Jeremy Lane: An Exclusive Interview with A.I.M.O.
StartFragmentSocial Media can be a very helpful tool when finding new artists to fall for. Such was the case with Jeremy Lane.
When did you first start using pen as your medium?
The first piece I did in pen was a self portrait diptych for my final year of high school assessment. It was done in biro and at the time I thought it was massive, I kept thinking "how am I ever going to get this done?!" Compared to my pieces now, they're tiny (ha,ha, ha!). I think they were A1 or A2. Then I stopped drawing until around the start of 2016, which is when I picked up the pens again.
Are you classically trained in all mediums and did you go to art school?
I studied art in high school, but never pursued it further into college or anything. I've been drawing since I was pretty young, and have been on and off all of the time. Studying at school made it feel like another "subject" alongside English and Math, etc. It made me not want to do it in my spare time. If I thought of art, I would assimilate it with due dates and assessments, which I didn't find motivating. I expect that would happen if I took it to college. I would start to hate it all. So as long as I keep productive and aware of what and how I am doing things, I feel like I can continue to learn and get better. I can't use any other mediums other than pens either, I can't wrap my head around paints at all. Getting paint all over my clothes back when I was young has scarred me for life I think, that stuff gets everywhere. I like being able to put the lid on my pen and that's it. Easy to pack away and easy to get started (ha, ha, ha). What is your favorite subject matter and why?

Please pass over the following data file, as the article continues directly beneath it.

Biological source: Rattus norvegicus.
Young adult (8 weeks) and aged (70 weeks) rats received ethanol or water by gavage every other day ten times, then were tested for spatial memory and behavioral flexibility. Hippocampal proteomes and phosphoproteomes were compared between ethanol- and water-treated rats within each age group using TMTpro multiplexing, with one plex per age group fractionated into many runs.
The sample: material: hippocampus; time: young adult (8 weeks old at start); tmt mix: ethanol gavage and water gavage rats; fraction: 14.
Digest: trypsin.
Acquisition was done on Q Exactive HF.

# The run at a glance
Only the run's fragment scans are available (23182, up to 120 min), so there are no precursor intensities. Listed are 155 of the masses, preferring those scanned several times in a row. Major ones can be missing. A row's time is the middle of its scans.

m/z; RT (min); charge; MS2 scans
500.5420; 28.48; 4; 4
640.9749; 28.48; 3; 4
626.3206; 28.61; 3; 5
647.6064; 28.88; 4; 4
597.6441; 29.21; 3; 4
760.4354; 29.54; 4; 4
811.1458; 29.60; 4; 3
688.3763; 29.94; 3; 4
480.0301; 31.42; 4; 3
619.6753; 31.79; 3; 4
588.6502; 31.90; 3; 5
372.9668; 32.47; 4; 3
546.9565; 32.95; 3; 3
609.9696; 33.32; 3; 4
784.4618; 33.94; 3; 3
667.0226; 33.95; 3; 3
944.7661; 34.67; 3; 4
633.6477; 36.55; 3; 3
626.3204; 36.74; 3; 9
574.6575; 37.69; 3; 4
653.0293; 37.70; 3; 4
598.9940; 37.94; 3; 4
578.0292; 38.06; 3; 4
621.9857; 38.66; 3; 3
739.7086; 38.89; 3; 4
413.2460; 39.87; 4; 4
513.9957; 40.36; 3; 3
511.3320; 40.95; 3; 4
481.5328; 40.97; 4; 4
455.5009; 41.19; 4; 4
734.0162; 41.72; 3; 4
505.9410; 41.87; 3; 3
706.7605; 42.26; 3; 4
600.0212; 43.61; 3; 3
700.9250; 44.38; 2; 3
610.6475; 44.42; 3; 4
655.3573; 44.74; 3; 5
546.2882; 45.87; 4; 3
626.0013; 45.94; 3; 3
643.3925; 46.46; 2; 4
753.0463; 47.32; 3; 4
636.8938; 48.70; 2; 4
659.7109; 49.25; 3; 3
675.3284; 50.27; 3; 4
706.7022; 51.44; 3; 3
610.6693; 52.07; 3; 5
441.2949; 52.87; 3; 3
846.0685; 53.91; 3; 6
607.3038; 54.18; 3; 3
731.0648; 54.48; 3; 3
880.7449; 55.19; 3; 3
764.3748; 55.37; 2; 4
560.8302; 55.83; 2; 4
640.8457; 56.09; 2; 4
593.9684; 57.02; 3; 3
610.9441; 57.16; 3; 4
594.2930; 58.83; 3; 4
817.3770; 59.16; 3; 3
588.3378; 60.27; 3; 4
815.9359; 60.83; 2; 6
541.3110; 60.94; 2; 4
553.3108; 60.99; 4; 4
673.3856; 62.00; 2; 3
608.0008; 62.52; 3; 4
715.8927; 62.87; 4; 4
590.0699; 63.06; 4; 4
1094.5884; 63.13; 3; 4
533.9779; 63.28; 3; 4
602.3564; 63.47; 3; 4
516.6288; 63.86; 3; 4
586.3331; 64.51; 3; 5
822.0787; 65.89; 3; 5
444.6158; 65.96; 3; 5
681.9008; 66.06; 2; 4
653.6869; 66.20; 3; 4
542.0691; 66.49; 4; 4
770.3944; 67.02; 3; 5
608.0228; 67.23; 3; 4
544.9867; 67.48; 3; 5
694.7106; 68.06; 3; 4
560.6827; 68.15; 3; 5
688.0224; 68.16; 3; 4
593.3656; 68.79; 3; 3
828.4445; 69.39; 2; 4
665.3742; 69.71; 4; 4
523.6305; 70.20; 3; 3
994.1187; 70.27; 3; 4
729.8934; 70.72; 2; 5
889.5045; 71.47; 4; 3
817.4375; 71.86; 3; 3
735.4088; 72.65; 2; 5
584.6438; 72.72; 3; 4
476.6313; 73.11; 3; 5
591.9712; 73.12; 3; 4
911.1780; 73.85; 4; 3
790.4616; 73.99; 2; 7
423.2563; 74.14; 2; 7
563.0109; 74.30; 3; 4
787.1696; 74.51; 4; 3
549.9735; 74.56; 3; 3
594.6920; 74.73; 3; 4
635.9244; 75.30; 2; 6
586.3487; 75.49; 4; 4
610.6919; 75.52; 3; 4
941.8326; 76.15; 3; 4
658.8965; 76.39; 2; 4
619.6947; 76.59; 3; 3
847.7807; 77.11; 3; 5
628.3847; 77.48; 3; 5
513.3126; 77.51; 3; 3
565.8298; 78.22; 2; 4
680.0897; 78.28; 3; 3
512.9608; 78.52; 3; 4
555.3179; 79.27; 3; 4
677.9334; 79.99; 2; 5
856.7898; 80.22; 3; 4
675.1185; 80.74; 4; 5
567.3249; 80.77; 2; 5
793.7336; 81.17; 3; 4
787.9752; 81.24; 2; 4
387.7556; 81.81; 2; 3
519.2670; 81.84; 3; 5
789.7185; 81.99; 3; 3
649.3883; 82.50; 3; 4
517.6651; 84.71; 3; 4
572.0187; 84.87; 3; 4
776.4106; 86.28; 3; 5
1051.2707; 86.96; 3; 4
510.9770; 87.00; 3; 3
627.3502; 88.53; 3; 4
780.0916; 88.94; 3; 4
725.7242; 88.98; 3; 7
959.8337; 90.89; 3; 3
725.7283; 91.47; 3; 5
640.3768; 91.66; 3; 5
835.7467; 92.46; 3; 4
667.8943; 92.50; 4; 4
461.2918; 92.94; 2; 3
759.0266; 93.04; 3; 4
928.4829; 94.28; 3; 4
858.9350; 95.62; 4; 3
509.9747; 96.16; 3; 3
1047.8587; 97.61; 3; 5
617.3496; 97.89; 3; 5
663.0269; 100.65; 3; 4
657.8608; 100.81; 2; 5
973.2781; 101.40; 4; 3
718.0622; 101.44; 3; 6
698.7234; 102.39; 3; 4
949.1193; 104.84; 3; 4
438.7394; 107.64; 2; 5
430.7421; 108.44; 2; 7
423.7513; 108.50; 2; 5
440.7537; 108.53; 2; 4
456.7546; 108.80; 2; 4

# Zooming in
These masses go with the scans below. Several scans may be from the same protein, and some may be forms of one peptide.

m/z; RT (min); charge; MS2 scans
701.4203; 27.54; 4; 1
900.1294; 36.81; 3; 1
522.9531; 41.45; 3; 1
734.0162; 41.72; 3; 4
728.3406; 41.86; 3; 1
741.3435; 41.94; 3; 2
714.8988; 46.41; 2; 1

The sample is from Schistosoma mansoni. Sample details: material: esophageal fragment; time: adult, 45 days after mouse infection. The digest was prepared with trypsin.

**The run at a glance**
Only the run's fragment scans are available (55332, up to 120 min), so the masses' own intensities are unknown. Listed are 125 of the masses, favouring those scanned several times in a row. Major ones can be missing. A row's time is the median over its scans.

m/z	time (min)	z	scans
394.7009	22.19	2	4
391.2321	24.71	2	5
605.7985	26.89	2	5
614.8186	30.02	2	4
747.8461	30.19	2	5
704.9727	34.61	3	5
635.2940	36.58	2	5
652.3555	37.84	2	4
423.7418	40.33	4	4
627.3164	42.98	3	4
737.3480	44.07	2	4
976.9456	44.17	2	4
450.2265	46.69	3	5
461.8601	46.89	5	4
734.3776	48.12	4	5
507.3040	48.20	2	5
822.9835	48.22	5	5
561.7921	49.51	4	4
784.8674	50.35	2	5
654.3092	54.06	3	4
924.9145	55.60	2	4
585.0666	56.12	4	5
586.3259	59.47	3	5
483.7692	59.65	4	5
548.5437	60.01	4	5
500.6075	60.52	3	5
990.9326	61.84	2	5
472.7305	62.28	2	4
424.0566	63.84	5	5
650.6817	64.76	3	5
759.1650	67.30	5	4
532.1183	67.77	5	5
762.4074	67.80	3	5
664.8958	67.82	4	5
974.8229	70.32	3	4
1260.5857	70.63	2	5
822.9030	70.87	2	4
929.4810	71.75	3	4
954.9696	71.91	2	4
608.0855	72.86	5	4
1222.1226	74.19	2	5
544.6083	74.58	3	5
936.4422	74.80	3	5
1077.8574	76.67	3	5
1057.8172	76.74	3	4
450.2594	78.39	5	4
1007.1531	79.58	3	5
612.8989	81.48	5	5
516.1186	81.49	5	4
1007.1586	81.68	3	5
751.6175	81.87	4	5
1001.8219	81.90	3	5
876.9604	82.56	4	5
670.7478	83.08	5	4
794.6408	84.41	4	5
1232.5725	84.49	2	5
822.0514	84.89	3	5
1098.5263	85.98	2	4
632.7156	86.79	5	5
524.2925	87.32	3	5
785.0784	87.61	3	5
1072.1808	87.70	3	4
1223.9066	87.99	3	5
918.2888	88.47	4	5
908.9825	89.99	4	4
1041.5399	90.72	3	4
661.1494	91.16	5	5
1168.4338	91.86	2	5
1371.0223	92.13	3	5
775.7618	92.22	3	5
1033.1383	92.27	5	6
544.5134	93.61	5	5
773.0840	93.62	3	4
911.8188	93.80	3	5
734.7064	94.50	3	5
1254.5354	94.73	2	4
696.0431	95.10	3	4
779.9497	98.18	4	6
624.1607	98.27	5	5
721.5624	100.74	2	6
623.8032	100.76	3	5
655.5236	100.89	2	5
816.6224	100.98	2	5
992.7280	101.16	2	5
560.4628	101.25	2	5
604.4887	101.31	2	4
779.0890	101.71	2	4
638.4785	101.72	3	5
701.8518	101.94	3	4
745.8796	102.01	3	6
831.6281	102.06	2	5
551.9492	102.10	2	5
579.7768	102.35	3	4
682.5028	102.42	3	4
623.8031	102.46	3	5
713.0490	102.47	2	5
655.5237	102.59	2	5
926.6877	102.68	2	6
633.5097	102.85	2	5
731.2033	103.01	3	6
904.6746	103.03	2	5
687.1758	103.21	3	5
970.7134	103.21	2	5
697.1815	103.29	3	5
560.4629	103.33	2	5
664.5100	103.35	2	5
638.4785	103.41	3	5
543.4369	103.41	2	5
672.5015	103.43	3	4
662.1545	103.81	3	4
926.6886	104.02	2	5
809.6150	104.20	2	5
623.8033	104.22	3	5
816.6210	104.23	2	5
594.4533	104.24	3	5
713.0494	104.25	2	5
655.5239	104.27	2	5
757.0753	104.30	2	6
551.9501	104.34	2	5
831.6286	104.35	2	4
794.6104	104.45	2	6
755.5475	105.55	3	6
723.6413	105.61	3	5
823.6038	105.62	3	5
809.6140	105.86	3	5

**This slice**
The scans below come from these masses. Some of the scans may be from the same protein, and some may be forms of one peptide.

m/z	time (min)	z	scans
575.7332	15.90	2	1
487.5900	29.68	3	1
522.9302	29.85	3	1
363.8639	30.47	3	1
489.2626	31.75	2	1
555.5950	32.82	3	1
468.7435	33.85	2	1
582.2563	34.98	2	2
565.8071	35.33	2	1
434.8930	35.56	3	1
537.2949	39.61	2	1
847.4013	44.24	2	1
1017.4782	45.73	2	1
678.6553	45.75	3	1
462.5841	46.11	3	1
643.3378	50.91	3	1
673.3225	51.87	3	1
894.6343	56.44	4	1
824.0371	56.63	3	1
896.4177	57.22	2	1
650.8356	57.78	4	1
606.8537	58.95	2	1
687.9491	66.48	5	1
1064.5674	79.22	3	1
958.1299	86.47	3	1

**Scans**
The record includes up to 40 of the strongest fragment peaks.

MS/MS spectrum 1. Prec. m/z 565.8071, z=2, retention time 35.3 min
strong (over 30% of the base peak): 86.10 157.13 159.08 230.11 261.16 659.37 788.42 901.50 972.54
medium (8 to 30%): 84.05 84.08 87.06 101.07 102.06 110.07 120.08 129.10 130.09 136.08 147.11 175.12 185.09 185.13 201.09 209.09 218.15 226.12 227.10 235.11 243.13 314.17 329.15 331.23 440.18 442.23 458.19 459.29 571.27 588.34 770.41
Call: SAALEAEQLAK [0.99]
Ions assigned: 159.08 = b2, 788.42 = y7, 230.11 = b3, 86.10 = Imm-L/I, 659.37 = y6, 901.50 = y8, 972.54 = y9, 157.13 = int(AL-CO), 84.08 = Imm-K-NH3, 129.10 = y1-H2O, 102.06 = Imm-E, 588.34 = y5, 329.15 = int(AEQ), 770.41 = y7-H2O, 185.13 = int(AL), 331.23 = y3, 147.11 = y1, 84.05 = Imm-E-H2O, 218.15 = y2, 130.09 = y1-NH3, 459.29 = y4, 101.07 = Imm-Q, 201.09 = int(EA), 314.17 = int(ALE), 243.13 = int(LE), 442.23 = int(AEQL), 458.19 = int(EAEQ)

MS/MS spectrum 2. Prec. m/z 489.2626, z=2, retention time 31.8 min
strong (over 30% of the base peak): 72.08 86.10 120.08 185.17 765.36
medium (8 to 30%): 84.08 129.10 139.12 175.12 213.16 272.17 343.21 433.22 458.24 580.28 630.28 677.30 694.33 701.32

Portraits are my favourite subject. I also value taking my own reference photos of people I know. I was drawing shoes for a while, but they got old quick. Even taking photos for shoes and still life, nothing happens. When I'm taking photos of people, there's so much going on. The conversations that occur, the laughs, the pressure of working with people to get a good shot, it's a whole event that happens which I am reminded of when drawing and looking at the finished piece. For everyone else, it's just a drawing of someone they don't know, but for myself and the subject, it's a snapshot in time that happened. I saw what I am drawing with my own eyes and can remember how we got that shot. I can remember what we were talking about and what ideas we had. Nothing's really too planned, so it's rewarding seeing everything come together from a situation with myself, a camera and friends.
If you could collaborate with any artist, who would it be with and why?
I'm not too sure. Definitely someone with a different style and probably a different medium. I like the thought of doing a background, but it's such a task with these fine liners. Maybe someone who can do that for me in a collaboration! Perhaps some aerosoles or airbrush, I like the thought of paint being applied with particles and not brushes.
What is next for you?
Going to keep drawing and getting some works done for an exhibition. I want to keep getting better technique wise, I still have a lot to learn. I'll keep experimenting with different shots and angles for these portraits and see what happens!
Where can our readers learn more about both you and your work?EndFragment